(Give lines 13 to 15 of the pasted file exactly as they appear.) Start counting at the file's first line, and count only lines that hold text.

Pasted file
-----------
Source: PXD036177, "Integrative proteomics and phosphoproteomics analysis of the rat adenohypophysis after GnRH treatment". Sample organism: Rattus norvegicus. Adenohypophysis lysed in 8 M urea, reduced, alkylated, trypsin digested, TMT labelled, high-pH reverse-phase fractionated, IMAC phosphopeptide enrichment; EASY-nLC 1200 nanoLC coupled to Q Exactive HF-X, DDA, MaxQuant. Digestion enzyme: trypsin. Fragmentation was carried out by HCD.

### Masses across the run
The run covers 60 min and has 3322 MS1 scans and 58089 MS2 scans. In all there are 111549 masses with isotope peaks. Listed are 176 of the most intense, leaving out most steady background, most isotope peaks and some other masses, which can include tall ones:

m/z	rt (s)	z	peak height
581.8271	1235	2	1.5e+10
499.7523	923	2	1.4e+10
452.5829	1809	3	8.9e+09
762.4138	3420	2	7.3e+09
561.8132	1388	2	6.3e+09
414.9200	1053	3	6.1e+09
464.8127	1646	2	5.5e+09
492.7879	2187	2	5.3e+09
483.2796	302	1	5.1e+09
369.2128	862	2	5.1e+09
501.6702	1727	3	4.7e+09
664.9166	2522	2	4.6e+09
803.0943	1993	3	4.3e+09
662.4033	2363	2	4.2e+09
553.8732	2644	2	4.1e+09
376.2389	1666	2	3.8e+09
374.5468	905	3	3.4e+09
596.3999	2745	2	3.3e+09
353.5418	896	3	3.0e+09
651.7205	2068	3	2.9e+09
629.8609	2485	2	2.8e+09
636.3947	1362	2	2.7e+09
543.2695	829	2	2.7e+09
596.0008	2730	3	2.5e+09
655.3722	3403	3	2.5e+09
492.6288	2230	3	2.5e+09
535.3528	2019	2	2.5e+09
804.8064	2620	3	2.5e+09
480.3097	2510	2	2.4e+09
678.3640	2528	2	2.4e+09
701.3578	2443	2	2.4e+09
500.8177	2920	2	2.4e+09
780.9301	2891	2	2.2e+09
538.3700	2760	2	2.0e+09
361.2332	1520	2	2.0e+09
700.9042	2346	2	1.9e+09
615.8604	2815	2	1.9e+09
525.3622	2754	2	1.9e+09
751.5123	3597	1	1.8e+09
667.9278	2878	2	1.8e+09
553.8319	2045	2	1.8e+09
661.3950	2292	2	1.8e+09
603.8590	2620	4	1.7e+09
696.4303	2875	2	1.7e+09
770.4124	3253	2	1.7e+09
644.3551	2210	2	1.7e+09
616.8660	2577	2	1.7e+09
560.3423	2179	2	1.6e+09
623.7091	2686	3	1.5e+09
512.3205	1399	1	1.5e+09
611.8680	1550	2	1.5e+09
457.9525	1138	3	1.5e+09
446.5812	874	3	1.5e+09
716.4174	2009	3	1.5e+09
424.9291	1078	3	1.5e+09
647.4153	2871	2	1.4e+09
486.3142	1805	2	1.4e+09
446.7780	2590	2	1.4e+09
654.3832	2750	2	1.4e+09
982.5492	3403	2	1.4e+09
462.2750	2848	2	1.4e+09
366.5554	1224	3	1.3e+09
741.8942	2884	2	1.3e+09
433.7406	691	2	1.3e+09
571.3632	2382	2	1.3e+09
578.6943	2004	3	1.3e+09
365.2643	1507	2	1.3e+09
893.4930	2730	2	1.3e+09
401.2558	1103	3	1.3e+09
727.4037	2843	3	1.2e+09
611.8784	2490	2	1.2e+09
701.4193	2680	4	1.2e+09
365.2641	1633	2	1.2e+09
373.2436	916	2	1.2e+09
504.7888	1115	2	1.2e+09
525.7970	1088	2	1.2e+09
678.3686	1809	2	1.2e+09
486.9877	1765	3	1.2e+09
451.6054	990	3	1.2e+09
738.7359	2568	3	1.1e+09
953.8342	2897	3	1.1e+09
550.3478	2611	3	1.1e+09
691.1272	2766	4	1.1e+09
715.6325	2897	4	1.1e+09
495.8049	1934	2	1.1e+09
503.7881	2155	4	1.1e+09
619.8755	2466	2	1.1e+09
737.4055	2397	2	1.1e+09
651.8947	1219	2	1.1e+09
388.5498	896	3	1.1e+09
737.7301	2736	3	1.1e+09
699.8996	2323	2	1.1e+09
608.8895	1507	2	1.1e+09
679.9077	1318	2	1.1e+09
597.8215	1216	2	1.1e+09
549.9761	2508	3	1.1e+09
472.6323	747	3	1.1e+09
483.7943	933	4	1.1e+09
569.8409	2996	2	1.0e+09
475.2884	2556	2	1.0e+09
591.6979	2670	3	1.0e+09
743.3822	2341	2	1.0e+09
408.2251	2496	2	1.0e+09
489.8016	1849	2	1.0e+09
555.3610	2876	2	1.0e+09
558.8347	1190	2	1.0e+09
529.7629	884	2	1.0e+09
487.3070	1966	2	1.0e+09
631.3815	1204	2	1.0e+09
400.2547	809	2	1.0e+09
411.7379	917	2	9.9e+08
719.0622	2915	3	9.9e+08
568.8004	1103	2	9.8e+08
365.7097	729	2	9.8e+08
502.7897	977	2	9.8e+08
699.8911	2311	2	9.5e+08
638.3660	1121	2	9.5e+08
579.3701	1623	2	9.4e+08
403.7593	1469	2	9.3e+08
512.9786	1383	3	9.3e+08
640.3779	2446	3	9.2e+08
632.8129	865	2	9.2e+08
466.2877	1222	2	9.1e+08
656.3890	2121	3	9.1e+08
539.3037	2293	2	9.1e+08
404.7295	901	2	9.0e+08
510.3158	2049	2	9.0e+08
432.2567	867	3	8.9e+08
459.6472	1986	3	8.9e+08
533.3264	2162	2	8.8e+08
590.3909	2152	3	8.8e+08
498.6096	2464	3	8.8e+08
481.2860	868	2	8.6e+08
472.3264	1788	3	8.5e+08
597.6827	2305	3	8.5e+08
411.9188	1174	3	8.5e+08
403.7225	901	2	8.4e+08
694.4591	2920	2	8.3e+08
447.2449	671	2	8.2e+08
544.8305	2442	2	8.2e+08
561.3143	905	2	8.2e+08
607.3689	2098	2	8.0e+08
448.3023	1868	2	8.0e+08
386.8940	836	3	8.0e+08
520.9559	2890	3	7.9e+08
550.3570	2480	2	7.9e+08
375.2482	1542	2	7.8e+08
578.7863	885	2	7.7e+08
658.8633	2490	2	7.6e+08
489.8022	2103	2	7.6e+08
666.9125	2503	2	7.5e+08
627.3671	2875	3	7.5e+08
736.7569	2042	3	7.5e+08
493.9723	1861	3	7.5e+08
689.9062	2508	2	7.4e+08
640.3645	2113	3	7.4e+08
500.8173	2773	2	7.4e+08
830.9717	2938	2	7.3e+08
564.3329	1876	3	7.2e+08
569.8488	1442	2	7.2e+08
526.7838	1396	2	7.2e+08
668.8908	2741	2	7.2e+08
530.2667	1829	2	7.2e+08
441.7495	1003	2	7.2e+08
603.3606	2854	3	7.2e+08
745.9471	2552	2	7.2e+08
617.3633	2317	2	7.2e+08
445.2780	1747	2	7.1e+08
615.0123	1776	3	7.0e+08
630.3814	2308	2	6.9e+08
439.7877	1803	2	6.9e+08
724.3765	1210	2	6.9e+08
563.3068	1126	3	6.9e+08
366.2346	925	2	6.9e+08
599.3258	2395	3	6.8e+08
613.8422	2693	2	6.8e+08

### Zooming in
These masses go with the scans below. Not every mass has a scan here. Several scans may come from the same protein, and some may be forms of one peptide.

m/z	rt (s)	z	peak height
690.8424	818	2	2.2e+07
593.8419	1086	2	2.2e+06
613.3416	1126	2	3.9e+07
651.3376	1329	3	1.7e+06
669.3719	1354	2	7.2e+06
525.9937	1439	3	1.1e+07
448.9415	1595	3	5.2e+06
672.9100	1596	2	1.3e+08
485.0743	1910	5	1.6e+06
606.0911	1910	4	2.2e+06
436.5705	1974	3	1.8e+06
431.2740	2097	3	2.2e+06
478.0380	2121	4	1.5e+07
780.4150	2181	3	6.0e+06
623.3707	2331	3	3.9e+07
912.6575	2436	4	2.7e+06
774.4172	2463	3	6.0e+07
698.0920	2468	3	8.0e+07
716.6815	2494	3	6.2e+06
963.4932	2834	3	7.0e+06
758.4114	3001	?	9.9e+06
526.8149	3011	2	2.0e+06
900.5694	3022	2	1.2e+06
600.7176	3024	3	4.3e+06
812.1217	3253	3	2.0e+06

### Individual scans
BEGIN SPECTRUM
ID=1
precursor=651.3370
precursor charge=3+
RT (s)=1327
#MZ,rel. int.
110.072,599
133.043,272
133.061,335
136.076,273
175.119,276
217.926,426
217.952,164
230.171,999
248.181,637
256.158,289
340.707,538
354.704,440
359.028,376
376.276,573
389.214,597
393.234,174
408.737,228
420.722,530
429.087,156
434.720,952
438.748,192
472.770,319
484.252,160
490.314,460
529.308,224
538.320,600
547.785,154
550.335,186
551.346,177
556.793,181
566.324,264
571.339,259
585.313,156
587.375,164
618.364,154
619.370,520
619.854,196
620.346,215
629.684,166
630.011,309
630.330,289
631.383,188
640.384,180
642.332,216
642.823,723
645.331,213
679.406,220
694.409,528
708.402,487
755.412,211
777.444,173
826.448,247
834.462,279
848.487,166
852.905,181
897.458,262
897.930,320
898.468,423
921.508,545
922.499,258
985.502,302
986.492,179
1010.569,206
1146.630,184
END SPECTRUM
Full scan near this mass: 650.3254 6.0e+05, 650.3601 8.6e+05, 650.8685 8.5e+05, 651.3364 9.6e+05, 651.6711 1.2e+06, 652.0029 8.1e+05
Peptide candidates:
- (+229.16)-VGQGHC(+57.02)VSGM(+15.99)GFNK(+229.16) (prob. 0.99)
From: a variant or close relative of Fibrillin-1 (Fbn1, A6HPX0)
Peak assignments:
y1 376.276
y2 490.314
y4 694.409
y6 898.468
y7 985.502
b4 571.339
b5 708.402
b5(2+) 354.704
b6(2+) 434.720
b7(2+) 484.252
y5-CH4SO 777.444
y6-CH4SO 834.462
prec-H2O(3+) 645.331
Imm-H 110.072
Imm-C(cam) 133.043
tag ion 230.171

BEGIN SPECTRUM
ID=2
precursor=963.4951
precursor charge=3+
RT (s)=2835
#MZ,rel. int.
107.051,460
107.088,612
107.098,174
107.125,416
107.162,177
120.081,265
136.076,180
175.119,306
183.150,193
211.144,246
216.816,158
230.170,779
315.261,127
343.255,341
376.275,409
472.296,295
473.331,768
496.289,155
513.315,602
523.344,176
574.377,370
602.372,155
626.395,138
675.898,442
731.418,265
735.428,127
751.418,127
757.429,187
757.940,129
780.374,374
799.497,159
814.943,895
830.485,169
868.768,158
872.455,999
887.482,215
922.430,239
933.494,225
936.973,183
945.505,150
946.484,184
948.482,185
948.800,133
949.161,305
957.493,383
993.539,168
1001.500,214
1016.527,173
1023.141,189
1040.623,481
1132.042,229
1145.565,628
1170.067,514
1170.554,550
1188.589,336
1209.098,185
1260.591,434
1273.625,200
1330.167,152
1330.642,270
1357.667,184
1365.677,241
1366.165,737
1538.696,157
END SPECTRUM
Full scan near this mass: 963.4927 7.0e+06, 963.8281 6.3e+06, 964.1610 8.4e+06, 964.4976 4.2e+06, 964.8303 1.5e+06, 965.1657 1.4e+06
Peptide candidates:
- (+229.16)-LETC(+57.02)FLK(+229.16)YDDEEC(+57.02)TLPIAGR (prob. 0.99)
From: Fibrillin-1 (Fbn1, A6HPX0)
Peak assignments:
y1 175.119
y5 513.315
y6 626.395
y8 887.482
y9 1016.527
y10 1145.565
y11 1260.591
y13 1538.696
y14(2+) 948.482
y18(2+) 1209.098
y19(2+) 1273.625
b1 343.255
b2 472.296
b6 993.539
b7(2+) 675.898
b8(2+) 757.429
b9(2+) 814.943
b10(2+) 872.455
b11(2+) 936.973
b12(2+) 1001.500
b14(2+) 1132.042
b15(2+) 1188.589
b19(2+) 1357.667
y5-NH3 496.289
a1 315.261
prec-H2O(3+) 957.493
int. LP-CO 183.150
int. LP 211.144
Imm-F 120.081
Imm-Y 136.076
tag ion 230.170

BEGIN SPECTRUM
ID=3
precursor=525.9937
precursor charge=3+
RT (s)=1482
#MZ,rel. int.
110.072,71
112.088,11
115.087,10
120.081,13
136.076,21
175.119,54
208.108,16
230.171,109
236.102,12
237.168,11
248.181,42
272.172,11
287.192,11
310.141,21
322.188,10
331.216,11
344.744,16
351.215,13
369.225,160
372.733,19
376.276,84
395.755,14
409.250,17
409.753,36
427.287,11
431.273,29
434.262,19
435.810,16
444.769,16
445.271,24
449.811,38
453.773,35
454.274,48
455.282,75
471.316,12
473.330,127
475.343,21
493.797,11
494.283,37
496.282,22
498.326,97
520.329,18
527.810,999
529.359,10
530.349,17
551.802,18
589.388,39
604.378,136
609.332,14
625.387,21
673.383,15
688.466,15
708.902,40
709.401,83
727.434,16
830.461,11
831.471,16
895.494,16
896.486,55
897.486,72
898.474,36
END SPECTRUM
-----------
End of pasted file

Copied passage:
483.2796	302	1	5.1e+09
369.2128	862	2	5.1e+09
501.6702	1727	3	4.7e+09